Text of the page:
From the Archives: On Running Hard in Dual Meets


[The beginning of cross country practices and the post-Labor Day surge at work has made it  difficult for me to think clearly, let alone sit down and write. So with apologies for the re-posting, here’s something from the archives: a consideration of whether high school runners should “train through” dual meets with (often) much weaker opponents. Originally published September 24th, 2009]

Recently, there was a big discussion on DyeStat’s Bay State league thread about running hard in dual meets. The discussion flared when posters speculated on how hard one team was running at a specific meet, which led to a series of posts on the value (physical and moral) of running “all-out” in dual meets, and whether doing anything less was disrespecting one’s opponents.

It’s an age-old question, and one that’s likely to generate strong opinions on both sides.

But one thing that was never mentioned was the unspoken assumption that high school kids with limited racing experience always know when they are going all out. Maybe I’ve been away from the highly competitive BSL too long, but it seems to me that most of the kids that I coach aren’t self-aware enough as runners to even come close to what I would consider the limits of their fitness. Any run that’s faster than their normal training pace, feels really hard. I have come to believe that one of the best reasons to run dual meets, no matter how lopsided, is to become more familiar with increasingly levels of effort.

We had our first meet of the season yesterday, and I can say with certainty that barring injury, every kid on the team will improve A LOT in the next eight weeks. Some of that improvement will come from physical training, but a significant amount will come from being able to take better advantage of capabilities they already have. When you aren’t used to racing 5K, the physical sensation of fatigue is unfamiliar and daunting. You don’t know how to relax when going fast. You think you’re going to die if you go faster. But after several races, you learn how to manage the discomfort and run closer to your potential.

As a coach, when I see someone suddenly slice a minute off their best time, one explanation is that they were slacking off in earlier races; another is that they suddenly got a lot fitter; but I think a very likely reason is that something clicked in that mysterious mind-body connection and they figured out how to be in the physical and mental state that enabled them to maintain a sustained effort for much longer. They figured out how to go all-out.

In every race, if you take it seriously, you learn something. With luck, you learn how to rewire your brain to reach the emotional/mental state that allows you to do your best. And if you run a race and DON’T take it seriously — for instance, if you jog through a race against a weak team and still win easily — then you’ll probably feel good about yourself for a few minutes, but perhaps less certain about what will happen when you face a stronger opponent.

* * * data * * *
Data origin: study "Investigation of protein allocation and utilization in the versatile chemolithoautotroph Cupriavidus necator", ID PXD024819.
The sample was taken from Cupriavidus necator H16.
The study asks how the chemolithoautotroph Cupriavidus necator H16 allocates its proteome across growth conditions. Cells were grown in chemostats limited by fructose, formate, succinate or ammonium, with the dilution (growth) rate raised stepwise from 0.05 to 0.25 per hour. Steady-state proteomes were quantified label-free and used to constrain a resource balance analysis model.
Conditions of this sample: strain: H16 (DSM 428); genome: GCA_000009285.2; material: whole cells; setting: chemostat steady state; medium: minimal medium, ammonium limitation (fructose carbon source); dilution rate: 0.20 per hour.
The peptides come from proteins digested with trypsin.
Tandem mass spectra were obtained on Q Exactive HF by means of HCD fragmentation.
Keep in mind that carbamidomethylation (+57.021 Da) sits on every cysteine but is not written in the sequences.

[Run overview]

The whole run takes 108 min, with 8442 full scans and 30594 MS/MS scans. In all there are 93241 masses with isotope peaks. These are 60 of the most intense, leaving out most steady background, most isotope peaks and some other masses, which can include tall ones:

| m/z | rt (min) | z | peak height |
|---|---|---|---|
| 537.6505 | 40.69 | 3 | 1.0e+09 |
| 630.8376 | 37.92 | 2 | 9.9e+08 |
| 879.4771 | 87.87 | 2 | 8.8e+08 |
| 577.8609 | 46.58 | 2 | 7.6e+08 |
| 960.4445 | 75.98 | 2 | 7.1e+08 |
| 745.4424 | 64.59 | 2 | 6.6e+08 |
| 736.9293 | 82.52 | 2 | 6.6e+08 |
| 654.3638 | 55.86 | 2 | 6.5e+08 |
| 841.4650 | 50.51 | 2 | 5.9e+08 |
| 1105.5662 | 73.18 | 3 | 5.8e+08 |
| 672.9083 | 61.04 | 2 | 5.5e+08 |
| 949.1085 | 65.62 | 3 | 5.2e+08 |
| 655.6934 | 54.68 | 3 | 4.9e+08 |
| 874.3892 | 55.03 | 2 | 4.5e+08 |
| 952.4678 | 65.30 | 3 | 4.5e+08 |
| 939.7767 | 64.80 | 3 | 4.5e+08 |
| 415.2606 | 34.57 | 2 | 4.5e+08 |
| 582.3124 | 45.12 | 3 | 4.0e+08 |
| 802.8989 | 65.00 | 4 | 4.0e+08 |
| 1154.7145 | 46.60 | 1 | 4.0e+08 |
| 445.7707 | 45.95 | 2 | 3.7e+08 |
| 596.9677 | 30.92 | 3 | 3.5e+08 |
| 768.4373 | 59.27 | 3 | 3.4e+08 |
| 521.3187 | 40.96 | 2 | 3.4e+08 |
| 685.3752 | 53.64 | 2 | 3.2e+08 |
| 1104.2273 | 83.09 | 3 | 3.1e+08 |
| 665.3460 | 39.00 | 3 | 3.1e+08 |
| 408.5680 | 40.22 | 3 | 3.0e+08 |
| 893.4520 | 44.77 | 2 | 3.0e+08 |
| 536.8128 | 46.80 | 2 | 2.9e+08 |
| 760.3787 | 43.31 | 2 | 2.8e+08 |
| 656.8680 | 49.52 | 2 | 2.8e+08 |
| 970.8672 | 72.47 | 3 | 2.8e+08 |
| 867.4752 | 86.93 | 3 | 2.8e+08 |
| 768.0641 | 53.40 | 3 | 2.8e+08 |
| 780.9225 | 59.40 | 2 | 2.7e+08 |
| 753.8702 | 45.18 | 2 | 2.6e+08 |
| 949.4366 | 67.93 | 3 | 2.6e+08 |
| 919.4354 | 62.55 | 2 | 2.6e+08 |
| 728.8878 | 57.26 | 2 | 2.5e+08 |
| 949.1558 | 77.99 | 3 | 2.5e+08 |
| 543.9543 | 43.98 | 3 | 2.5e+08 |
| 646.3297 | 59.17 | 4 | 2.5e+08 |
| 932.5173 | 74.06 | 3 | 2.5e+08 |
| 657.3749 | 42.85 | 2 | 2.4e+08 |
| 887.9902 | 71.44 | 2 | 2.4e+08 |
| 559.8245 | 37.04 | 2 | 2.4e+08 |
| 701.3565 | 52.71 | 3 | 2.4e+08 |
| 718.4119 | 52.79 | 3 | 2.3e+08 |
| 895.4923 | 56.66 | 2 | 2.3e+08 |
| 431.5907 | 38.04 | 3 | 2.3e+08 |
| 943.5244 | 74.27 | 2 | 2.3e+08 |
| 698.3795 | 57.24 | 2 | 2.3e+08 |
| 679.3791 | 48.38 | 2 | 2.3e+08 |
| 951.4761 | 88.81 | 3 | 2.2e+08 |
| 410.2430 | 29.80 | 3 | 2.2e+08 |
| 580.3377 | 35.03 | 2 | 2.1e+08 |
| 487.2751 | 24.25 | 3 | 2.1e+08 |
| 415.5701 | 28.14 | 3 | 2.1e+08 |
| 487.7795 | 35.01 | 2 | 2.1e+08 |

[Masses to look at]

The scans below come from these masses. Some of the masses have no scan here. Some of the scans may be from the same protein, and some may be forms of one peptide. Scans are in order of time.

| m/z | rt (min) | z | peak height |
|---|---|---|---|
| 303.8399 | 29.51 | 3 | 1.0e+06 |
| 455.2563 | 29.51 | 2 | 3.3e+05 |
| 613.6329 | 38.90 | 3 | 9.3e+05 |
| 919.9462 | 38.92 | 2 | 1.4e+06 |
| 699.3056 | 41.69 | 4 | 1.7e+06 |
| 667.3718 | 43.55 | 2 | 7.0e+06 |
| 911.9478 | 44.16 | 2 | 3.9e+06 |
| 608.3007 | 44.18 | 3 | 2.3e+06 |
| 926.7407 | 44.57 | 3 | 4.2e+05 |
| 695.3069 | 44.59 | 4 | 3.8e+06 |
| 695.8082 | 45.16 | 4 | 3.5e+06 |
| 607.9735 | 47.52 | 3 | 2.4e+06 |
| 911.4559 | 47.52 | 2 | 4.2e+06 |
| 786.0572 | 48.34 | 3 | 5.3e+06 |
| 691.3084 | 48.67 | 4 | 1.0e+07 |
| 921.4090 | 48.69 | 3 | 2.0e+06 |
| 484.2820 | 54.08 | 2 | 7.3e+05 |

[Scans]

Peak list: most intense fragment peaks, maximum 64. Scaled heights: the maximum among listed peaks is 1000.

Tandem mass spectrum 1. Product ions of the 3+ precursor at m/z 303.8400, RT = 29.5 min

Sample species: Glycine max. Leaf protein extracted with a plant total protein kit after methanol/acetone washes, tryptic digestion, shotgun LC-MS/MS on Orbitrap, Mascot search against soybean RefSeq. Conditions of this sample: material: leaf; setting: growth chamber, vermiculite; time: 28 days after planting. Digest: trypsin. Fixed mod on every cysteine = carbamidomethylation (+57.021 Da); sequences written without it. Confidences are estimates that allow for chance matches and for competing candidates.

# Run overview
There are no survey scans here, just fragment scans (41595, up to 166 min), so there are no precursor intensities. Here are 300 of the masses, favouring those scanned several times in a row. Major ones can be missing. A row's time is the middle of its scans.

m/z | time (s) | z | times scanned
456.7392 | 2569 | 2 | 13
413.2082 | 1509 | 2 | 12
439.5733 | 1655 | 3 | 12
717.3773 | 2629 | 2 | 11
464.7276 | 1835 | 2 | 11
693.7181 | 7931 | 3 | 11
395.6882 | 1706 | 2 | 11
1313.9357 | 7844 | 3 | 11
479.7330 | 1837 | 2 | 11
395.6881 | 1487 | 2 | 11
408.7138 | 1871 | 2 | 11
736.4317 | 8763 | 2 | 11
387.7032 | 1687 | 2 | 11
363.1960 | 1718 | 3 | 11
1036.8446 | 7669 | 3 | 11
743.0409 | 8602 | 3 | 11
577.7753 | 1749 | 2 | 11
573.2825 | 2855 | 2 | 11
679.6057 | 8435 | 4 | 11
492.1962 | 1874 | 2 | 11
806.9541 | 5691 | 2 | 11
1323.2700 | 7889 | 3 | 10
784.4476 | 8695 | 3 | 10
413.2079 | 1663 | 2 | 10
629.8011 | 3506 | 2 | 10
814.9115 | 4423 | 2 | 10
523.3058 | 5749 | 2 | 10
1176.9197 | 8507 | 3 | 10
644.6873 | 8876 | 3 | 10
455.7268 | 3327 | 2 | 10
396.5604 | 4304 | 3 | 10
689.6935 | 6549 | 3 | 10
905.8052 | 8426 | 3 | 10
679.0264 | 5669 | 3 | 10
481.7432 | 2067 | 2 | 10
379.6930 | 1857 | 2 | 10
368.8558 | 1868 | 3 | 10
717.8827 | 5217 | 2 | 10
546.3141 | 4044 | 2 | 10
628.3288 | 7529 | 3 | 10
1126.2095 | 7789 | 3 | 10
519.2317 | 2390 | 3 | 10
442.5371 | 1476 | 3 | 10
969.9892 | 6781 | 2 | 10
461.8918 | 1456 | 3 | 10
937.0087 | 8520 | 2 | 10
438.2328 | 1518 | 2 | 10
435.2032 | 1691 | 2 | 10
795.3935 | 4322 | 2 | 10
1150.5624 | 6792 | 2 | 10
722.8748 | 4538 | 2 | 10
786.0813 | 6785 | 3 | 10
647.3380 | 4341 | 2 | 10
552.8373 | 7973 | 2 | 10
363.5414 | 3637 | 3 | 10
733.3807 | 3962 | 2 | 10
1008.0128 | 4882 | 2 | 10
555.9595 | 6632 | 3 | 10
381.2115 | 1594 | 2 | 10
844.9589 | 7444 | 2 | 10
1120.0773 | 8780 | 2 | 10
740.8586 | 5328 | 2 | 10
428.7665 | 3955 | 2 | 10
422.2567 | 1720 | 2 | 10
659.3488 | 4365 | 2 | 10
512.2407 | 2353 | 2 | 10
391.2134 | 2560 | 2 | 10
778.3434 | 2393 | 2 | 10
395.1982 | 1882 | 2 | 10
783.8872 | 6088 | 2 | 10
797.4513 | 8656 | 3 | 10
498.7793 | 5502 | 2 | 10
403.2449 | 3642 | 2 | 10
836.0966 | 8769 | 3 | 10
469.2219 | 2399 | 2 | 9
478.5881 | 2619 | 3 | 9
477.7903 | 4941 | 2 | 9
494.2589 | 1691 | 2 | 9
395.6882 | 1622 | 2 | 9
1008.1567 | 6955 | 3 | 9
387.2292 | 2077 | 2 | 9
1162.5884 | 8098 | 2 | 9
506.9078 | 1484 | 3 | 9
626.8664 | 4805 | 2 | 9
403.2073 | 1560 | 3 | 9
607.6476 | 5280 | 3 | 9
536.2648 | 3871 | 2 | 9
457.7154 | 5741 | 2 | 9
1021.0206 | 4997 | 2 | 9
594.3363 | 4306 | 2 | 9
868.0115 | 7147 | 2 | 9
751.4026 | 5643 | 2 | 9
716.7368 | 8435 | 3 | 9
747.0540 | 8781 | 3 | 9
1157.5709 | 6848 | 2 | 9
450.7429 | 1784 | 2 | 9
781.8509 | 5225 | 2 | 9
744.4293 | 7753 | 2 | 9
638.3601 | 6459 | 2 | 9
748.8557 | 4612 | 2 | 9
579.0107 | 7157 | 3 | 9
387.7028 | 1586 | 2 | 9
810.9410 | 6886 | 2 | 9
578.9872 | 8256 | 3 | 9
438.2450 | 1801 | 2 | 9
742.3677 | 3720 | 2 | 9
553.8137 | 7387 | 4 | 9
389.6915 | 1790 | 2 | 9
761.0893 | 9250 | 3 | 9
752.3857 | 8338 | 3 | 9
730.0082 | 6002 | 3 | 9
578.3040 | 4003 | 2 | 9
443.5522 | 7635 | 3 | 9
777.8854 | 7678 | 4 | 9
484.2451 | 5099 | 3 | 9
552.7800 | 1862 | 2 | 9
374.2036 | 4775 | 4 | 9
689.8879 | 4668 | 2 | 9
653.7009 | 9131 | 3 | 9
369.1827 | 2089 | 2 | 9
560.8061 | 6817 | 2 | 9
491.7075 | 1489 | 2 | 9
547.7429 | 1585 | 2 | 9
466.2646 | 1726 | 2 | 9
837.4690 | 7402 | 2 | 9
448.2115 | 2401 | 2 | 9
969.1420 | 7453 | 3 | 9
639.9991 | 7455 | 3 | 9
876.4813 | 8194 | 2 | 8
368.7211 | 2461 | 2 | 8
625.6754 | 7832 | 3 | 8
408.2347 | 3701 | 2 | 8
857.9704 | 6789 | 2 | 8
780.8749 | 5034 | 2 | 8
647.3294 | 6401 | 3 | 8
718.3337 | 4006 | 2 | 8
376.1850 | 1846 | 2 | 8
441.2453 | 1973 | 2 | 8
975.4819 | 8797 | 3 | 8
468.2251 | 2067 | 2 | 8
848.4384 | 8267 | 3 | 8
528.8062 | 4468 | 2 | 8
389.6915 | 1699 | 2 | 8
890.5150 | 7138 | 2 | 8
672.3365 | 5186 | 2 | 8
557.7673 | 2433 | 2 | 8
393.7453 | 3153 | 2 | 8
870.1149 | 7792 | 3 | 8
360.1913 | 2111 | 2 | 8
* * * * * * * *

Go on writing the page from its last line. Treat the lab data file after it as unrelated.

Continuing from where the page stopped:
When their teams are facing weak opponents, many coaches will try to arrange things so that their athletes have other goals, and aren’t as prone to mental slacking off. Some coaches will ask their runners to hit specific splits, run the race like a tempo run or fartlek workout, or compete with their own teammates. Other coaches will schedule hard days right before an easy meet, or add miles or strides after such a meet, or “rest” their top runners. Some coaches might even instruct their team to run at 80%, or whatever effort is needed to secure the win.

I don’t know. Maybe when you’re an experienced runner with several seasons of highly competitive racing behind you, you can “race” at 80% and not have it affect your head for the important races. In my opinion, most of the runners I coach aren’t at the point where I trust that running races as workouts is a good thing. And as for myself, I’ve tried doing races as workouts, and I don’t like it. It messes up my mental routine for races I really do care about.

I guess what it comes down to — for me — is that I believe that workouts are workouts (and not races), and races are races (and not workouts). Learning to keep these two straight is a lesson worth learning.

About Jon Waldron

Running and Racing have been important parts of my life for as long as I can remember. I ran Track and Cross Country at Amherst HS, back in the day, and am proud to have been training and competing with the Cambridge Sports Union (CSU) for more than thirty years. If my bones hold out, I hope to continue for another thirty. Sixteen years ago, I began coaching, first as an Asst. Coach at Newton North HS in Newton, MA, and for the past ten years, as Head Track and Cross Country Coach at Concord Academy in Concord, Massachusetts. I've been writing about running for almost as long as I've been running, dating back to high school, when I would write meet summaries for the Amherst Record for about $0.33 per column inch. I've been blogging about running since 2005, and began blogging at "the runner eclectic" in 2014. Until recently I also had a day job, working full-time as a Technical Product Manager for Nuance Communications, based in Burlington, MA. But I am now on what might turn out to be a permanent sabbatical. Thank you for reading my blog, and please consider leaving a comment.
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